Labor Myth Busting Series: The Gig Economy
The five biggest misconceptions about the gig economy that are leading to counterproductive policy solutions...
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The growth of freelancing, contracting, and platform-mediated “gig” work over the last decade has been generating a lot of public attention. That’s because these workers are legally classified as ‘independent contractors’ (rather than as traditional, W-2 employees) and are not covered by many labor regulations and employment-based social insurance programs.
Broadly, these workers are referred to as the “independent workforce,” and they span across many industries. There are freelance writers, musicians, and graphic designers; Uber, Lyft, and DoorDash rideshare and delivery drivers; Instagram influencers and online marketplace sellers; construction workers, electricians, and plumbers; nannies, chiropractors, and tutors; and independent consultants in finance, technology, law, and accounting, among many others.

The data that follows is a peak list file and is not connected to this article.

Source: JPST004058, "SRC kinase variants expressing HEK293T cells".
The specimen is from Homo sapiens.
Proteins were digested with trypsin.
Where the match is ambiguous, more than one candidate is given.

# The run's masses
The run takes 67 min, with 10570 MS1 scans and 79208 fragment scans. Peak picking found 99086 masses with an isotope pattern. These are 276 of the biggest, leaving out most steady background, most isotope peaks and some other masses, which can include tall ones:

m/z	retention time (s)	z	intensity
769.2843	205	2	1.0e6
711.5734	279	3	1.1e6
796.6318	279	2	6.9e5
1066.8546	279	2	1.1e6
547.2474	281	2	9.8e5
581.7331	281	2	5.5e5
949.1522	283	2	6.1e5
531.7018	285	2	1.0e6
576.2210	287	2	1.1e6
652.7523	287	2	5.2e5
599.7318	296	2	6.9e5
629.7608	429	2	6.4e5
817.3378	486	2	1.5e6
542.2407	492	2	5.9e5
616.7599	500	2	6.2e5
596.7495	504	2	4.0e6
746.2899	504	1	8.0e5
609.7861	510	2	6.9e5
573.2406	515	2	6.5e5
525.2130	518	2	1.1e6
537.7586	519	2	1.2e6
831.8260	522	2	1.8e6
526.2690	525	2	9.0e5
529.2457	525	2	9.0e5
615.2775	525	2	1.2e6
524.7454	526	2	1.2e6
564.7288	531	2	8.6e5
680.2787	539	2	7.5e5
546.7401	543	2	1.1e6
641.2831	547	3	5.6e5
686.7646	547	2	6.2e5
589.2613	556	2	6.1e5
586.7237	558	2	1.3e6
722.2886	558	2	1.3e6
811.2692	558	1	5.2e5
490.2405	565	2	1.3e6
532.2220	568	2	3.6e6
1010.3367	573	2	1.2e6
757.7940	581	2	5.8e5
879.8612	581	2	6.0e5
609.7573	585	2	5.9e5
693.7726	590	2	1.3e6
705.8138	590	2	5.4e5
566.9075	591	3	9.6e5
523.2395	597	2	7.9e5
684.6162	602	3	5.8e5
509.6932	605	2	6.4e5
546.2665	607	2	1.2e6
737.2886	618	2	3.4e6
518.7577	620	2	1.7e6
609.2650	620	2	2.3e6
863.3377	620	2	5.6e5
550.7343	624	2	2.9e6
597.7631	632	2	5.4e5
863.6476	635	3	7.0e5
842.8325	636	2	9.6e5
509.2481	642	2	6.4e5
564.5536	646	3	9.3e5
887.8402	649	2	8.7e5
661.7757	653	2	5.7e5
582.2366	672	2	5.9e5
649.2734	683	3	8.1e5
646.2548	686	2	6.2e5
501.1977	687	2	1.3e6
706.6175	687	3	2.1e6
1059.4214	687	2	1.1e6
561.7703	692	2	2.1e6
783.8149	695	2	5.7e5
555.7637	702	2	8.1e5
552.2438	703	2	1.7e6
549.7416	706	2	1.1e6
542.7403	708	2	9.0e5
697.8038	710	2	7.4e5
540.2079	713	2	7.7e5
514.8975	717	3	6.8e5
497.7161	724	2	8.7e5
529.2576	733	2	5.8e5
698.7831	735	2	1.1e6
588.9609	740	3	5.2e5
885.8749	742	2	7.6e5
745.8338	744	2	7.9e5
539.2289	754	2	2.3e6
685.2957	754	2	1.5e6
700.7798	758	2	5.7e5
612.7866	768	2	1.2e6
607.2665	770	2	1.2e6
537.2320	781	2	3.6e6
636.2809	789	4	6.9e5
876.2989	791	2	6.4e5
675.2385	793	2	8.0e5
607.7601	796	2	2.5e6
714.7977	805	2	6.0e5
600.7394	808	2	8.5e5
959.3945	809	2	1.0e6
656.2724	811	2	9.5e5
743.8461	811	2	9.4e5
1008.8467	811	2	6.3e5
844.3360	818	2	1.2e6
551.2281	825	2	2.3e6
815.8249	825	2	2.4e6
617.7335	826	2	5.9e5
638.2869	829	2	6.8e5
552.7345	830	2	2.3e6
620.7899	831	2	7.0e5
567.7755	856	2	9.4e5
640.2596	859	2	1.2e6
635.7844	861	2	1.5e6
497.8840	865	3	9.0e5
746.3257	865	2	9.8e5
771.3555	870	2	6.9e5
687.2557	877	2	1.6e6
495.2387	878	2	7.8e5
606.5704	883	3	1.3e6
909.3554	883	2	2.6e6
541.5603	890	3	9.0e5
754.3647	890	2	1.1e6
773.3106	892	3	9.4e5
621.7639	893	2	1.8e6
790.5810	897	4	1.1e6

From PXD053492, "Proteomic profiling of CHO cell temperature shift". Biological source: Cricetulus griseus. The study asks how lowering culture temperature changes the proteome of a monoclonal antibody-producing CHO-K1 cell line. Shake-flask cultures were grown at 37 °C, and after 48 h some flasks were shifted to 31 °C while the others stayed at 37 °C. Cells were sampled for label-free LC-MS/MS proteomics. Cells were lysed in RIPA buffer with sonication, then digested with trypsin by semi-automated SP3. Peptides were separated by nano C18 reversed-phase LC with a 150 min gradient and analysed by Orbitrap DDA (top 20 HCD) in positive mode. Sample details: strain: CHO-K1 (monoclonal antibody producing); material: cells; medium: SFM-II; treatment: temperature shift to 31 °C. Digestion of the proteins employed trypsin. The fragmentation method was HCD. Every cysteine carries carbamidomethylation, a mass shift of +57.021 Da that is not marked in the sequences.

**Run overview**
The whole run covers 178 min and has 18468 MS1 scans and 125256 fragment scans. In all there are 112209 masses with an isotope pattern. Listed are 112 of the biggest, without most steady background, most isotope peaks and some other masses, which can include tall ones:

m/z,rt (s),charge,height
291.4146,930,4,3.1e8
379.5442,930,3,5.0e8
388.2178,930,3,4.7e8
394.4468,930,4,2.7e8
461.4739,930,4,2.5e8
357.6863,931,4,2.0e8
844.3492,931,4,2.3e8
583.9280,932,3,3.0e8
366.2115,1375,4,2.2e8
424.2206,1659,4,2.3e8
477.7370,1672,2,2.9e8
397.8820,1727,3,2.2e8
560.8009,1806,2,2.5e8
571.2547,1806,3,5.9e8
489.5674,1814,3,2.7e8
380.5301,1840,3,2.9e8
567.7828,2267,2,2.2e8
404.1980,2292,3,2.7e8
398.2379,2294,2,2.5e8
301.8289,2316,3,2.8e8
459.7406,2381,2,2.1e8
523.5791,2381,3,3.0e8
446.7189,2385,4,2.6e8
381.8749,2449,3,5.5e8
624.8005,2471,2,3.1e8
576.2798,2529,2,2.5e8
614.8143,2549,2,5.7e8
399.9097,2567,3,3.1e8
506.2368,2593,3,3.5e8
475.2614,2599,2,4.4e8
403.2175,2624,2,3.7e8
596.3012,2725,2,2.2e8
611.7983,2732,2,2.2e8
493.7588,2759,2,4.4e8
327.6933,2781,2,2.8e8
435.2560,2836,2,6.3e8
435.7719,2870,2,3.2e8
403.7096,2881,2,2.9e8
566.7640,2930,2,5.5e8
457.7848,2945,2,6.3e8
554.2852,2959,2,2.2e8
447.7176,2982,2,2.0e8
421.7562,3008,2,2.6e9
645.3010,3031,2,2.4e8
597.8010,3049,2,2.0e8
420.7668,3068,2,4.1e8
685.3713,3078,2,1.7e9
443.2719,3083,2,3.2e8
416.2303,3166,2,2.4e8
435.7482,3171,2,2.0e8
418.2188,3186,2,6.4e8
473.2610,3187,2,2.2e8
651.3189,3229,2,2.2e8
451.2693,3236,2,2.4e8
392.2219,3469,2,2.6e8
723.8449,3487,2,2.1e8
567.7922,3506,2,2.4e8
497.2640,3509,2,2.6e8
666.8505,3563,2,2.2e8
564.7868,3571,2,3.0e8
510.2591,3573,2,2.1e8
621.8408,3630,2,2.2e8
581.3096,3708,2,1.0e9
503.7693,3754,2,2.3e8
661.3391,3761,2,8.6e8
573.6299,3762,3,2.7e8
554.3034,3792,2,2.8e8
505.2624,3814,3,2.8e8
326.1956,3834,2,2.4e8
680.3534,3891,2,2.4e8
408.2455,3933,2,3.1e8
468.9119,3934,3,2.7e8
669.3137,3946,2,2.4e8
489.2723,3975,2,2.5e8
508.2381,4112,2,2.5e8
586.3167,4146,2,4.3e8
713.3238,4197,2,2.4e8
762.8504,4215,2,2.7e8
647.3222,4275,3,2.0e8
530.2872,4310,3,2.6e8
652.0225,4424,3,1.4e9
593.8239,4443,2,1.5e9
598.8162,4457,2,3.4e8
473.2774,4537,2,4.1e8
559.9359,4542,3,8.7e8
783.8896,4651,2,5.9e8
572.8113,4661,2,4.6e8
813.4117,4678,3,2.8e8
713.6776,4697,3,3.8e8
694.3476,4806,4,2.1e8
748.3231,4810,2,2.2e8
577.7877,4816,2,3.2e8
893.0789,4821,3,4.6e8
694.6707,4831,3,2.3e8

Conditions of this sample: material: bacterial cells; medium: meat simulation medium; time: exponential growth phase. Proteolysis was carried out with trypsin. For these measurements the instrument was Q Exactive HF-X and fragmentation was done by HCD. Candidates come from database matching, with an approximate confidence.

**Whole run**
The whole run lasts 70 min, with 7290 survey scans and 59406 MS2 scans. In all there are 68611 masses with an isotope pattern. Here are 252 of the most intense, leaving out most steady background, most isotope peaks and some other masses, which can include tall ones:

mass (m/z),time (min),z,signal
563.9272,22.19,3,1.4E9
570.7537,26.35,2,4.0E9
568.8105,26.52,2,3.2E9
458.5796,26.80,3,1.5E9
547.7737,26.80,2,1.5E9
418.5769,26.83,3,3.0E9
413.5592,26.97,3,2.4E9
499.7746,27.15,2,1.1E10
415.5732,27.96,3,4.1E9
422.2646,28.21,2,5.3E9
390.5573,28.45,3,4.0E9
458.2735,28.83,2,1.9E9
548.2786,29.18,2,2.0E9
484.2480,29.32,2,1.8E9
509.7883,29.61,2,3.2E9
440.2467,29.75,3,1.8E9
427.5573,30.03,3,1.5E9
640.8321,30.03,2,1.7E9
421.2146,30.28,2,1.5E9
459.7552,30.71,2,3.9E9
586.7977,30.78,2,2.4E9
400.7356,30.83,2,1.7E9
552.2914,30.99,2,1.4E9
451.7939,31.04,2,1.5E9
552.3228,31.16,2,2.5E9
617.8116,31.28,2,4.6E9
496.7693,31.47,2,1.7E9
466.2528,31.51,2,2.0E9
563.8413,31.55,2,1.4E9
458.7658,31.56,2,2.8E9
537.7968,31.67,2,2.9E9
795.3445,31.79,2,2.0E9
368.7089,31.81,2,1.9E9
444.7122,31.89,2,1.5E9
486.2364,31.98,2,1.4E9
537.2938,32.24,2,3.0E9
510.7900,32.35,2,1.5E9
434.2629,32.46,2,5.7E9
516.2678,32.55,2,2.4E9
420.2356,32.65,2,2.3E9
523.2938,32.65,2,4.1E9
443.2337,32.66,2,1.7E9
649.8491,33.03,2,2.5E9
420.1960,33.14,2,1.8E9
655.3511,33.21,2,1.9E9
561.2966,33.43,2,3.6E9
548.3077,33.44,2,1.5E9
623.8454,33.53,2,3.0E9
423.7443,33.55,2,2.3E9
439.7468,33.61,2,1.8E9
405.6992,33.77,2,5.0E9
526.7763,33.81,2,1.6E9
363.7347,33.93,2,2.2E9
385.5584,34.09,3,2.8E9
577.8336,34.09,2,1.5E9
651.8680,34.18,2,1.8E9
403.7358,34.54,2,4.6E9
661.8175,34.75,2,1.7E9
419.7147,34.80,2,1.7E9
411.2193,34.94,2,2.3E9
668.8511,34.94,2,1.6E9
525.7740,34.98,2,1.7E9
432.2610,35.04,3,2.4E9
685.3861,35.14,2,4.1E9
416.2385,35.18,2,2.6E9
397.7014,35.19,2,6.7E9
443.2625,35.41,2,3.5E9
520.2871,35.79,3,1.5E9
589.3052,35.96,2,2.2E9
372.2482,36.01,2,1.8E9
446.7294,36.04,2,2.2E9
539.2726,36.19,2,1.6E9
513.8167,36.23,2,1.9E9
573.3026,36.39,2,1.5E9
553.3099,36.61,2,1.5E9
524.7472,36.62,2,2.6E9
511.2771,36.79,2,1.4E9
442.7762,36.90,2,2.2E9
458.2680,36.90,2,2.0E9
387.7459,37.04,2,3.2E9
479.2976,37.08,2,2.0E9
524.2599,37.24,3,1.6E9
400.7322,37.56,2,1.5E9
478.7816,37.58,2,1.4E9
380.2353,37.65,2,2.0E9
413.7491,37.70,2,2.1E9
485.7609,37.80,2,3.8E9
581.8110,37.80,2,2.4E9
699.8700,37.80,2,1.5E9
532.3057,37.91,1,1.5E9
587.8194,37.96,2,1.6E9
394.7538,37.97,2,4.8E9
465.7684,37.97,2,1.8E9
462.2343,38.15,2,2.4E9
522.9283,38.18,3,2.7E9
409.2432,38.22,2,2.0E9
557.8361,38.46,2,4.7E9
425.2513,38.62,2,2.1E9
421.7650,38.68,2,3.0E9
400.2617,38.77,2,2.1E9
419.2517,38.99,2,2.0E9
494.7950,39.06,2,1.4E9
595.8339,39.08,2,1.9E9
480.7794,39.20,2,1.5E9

Today, about 10 to 29 percent of U.S. workers engage in independent work as their primary source of income, and up to 39 percent use it as a supplementary source of income. Estimates differ on how large the workforce is partially because of how we define the workforce. There are debates, for example, about whether to include “occasional” freelancers or whether to include online merchants and sellers on platforms like Etsy.
The attention on this workforce–especially on the “gig economy”–is driving a lot of state and federal policy responses. But there are five misconceptions about this workforce that are leading to counterproductive policy solutions.
Myth 1: The Majority of the Independent Workforce Are “Gig Economy” Workers
“Gig workers” are commonly referred to as those who provide platform-mediated labor services such as ridesharing, food delivery, housekeeping, etc. While Uber, Lyft, and DoorDash are ubiquitous in our everyday lives, gig workers are a small subset of all independent workers. They amount to fewer than 10 percent of the overall independent contractor workforce. This is according to 1099 tax records, published by an IRS study. The study includes many of the largest online labor platforms as part of their measurements of the gig economy.